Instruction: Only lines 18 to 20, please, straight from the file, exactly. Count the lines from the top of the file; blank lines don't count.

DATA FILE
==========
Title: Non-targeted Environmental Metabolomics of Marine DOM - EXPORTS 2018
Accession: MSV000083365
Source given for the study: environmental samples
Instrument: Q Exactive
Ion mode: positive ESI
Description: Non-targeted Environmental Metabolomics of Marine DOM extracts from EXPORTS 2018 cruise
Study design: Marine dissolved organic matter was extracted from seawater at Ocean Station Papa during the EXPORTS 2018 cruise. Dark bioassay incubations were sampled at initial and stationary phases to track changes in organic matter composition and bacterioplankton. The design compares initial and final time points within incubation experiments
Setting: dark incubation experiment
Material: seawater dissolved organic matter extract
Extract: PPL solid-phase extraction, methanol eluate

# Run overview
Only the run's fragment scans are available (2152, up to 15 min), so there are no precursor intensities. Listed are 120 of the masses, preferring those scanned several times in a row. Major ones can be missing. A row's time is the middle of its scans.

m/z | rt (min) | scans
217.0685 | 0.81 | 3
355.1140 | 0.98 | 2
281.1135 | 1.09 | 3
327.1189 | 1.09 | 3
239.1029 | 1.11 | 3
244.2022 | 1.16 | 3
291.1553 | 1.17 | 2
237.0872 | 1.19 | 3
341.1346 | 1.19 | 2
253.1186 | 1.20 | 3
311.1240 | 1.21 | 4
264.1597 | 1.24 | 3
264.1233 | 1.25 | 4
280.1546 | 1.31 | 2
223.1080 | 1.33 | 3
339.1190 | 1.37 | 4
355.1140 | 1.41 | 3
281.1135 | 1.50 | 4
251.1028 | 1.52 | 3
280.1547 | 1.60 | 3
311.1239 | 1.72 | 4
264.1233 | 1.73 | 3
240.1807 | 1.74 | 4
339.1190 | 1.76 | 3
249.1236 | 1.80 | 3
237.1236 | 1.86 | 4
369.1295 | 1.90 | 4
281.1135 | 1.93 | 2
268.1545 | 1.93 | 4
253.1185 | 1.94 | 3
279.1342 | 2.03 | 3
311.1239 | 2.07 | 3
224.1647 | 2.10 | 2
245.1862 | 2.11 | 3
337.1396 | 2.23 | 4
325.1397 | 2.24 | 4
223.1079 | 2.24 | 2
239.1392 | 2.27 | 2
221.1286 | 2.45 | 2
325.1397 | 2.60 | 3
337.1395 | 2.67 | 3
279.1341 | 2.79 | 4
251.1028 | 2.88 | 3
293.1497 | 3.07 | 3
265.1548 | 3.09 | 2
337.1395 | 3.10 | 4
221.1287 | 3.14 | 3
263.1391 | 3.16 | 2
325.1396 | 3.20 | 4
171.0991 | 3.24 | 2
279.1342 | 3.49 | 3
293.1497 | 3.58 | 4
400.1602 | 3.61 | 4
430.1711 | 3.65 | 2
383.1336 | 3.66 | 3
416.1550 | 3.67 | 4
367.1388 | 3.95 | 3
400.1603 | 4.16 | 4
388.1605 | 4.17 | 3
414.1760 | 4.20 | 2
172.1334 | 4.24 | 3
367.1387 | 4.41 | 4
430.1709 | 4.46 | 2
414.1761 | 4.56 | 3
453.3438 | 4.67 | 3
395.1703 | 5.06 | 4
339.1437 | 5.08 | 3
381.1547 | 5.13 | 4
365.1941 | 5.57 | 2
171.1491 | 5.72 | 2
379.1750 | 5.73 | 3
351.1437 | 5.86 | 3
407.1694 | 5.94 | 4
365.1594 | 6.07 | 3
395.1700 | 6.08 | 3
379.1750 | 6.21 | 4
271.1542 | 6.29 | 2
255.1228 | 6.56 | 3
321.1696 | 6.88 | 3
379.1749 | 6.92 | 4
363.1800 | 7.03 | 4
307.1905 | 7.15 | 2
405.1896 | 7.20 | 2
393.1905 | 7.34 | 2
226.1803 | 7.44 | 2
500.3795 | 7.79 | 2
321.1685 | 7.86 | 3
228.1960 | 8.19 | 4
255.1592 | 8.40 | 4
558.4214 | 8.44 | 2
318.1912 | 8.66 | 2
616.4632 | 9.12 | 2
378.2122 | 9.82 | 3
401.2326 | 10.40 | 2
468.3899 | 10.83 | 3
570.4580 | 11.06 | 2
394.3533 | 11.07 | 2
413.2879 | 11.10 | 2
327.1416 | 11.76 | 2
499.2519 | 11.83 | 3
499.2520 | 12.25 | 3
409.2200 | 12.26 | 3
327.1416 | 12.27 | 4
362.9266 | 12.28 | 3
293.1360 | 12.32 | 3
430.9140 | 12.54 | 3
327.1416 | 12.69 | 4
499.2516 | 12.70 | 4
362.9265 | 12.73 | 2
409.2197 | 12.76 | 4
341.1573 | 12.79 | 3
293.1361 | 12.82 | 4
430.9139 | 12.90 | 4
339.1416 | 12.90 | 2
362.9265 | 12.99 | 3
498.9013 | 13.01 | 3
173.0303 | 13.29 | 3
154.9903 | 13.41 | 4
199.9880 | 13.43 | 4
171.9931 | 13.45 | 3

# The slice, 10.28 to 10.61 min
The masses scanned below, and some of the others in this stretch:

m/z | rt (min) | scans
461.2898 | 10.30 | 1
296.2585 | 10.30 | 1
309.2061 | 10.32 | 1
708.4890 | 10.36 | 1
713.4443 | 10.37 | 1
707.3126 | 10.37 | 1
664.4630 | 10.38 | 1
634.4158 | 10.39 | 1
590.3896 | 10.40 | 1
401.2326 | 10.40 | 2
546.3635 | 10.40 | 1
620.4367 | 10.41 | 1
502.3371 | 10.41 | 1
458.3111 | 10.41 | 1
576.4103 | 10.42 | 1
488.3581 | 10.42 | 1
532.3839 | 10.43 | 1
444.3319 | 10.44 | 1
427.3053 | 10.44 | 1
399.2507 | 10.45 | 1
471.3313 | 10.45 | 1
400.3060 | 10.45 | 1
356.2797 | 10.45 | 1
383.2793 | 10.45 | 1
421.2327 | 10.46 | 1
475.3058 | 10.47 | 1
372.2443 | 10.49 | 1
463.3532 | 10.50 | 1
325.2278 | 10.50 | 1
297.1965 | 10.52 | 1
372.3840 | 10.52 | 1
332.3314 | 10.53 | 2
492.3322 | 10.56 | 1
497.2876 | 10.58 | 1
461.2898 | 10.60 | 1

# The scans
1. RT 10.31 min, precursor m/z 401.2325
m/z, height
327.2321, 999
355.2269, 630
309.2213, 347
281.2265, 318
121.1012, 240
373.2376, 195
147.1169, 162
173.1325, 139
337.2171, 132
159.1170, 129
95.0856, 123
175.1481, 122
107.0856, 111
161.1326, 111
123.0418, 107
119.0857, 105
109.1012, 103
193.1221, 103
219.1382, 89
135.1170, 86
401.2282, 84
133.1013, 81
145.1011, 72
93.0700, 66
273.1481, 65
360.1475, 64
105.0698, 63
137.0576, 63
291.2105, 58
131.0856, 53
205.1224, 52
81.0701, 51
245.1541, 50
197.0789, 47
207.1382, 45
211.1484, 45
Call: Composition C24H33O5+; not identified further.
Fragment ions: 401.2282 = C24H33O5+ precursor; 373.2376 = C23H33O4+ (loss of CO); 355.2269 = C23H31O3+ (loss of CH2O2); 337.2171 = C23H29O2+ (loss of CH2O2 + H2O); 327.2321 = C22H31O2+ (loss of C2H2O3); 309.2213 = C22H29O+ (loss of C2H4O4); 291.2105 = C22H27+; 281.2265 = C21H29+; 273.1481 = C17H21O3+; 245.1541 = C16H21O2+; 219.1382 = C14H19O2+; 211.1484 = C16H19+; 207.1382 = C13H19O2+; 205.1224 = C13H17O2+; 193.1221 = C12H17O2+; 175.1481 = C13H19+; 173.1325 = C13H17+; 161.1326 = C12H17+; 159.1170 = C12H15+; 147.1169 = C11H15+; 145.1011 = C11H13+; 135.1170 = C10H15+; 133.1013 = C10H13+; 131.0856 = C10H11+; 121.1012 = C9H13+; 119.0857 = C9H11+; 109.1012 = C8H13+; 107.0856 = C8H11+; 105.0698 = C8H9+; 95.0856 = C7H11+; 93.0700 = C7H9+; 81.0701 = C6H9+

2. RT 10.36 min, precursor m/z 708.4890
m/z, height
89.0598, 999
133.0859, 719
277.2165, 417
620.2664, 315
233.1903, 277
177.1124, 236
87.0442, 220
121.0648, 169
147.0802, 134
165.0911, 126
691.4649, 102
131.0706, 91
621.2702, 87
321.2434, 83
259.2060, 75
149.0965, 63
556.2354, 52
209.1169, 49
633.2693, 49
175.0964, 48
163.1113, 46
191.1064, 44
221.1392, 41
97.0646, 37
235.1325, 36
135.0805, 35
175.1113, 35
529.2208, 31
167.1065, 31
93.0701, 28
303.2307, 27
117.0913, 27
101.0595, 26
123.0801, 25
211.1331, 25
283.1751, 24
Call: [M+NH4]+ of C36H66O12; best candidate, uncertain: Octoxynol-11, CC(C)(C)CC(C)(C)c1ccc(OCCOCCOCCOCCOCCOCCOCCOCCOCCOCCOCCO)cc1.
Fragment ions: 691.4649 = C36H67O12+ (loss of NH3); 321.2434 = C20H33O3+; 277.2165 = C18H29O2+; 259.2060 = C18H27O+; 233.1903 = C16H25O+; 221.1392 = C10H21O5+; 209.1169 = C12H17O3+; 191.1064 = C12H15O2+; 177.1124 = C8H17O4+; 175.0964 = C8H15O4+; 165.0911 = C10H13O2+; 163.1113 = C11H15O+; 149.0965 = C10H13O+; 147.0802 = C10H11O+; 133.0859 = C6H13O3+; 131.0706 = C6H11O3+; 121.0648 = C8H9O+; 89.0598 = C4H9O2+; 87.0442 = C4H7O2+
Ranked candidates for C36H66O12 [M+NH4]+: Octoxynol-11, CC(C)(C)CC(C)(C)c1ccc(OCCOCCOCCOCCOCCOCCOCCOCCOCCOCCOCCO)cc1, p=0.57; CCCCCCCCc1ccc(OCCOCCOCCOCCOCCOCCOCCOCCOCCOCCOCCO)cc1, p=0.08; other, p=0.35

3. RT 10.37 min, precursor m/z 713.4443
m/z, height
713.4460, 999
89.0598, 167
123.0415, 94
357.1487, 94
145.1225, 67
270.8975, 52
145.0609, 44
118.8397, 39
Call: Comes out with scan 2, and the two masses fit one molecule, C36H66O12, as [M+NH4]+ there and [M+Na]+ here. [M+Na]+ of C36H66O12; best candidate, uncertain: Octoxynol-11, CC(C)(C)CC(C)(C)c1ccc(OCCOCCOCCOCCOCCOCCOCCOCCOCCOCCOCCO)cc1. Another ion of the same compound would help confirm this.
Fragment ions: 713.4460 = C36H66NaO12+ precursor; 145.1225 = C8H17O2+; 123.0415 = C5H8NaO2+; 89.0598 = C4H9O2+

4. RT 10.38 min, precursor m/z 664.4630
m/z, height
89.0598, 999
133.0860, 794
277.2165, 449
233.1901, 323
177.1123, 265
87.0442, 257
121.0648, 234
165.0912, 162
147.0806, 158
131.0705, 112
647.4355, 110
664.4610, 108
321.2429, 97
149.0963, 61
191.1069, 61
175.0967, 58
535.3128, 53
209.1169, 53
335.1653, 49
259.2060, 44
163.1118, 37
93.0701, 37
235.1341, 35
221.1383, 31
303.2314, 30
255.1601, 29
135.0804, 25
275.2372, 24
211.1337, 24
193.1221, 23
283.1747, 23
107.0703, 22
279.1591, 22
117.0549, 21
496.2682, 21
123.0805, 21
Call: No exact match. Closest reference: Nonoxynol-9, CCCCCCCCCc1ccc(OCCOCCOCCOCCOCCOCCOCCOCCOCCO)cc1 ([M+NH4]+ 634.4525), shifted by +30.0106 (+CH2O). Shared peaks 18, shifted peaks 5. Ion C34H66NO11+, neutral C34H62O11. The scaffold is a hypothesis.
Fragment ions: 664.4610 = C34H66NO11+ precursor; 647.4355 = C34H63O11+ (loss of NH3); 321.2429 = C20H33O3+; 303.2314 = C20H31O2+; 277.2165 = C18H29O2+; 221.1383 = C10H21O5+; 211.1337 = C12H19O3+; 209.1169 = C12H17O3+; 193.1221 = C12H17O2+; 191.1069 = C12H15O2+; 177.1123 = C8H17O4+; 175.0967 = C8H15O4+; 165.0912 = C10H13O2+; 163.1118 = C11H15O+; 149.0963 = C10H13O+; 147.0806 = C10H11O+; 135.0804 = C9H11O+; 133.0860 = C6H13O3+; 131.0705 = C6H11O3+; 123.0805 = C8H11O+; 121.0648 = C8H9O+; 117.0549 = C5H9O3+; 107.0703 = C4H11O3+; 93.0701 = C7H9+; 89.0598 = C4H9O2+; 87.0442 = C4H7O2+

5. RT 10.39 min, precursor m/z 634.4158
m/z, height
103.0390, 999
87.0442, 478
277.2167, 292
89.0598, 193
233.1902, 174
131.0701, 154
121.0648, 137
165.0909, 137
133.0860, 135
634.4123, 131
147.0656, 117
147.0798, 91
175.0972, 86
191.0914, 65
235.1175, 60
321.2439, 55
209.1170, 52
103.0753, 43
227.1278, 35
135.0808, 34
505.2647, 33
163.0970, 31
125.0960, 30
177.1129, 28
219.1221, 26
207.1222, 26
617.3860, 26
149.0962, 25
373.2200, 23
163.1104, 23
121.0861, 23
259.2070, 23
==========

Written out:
239.1029 | 1.11 | 3
244.2022 | 1.16 | 3
291.1553 | 1.17 | 2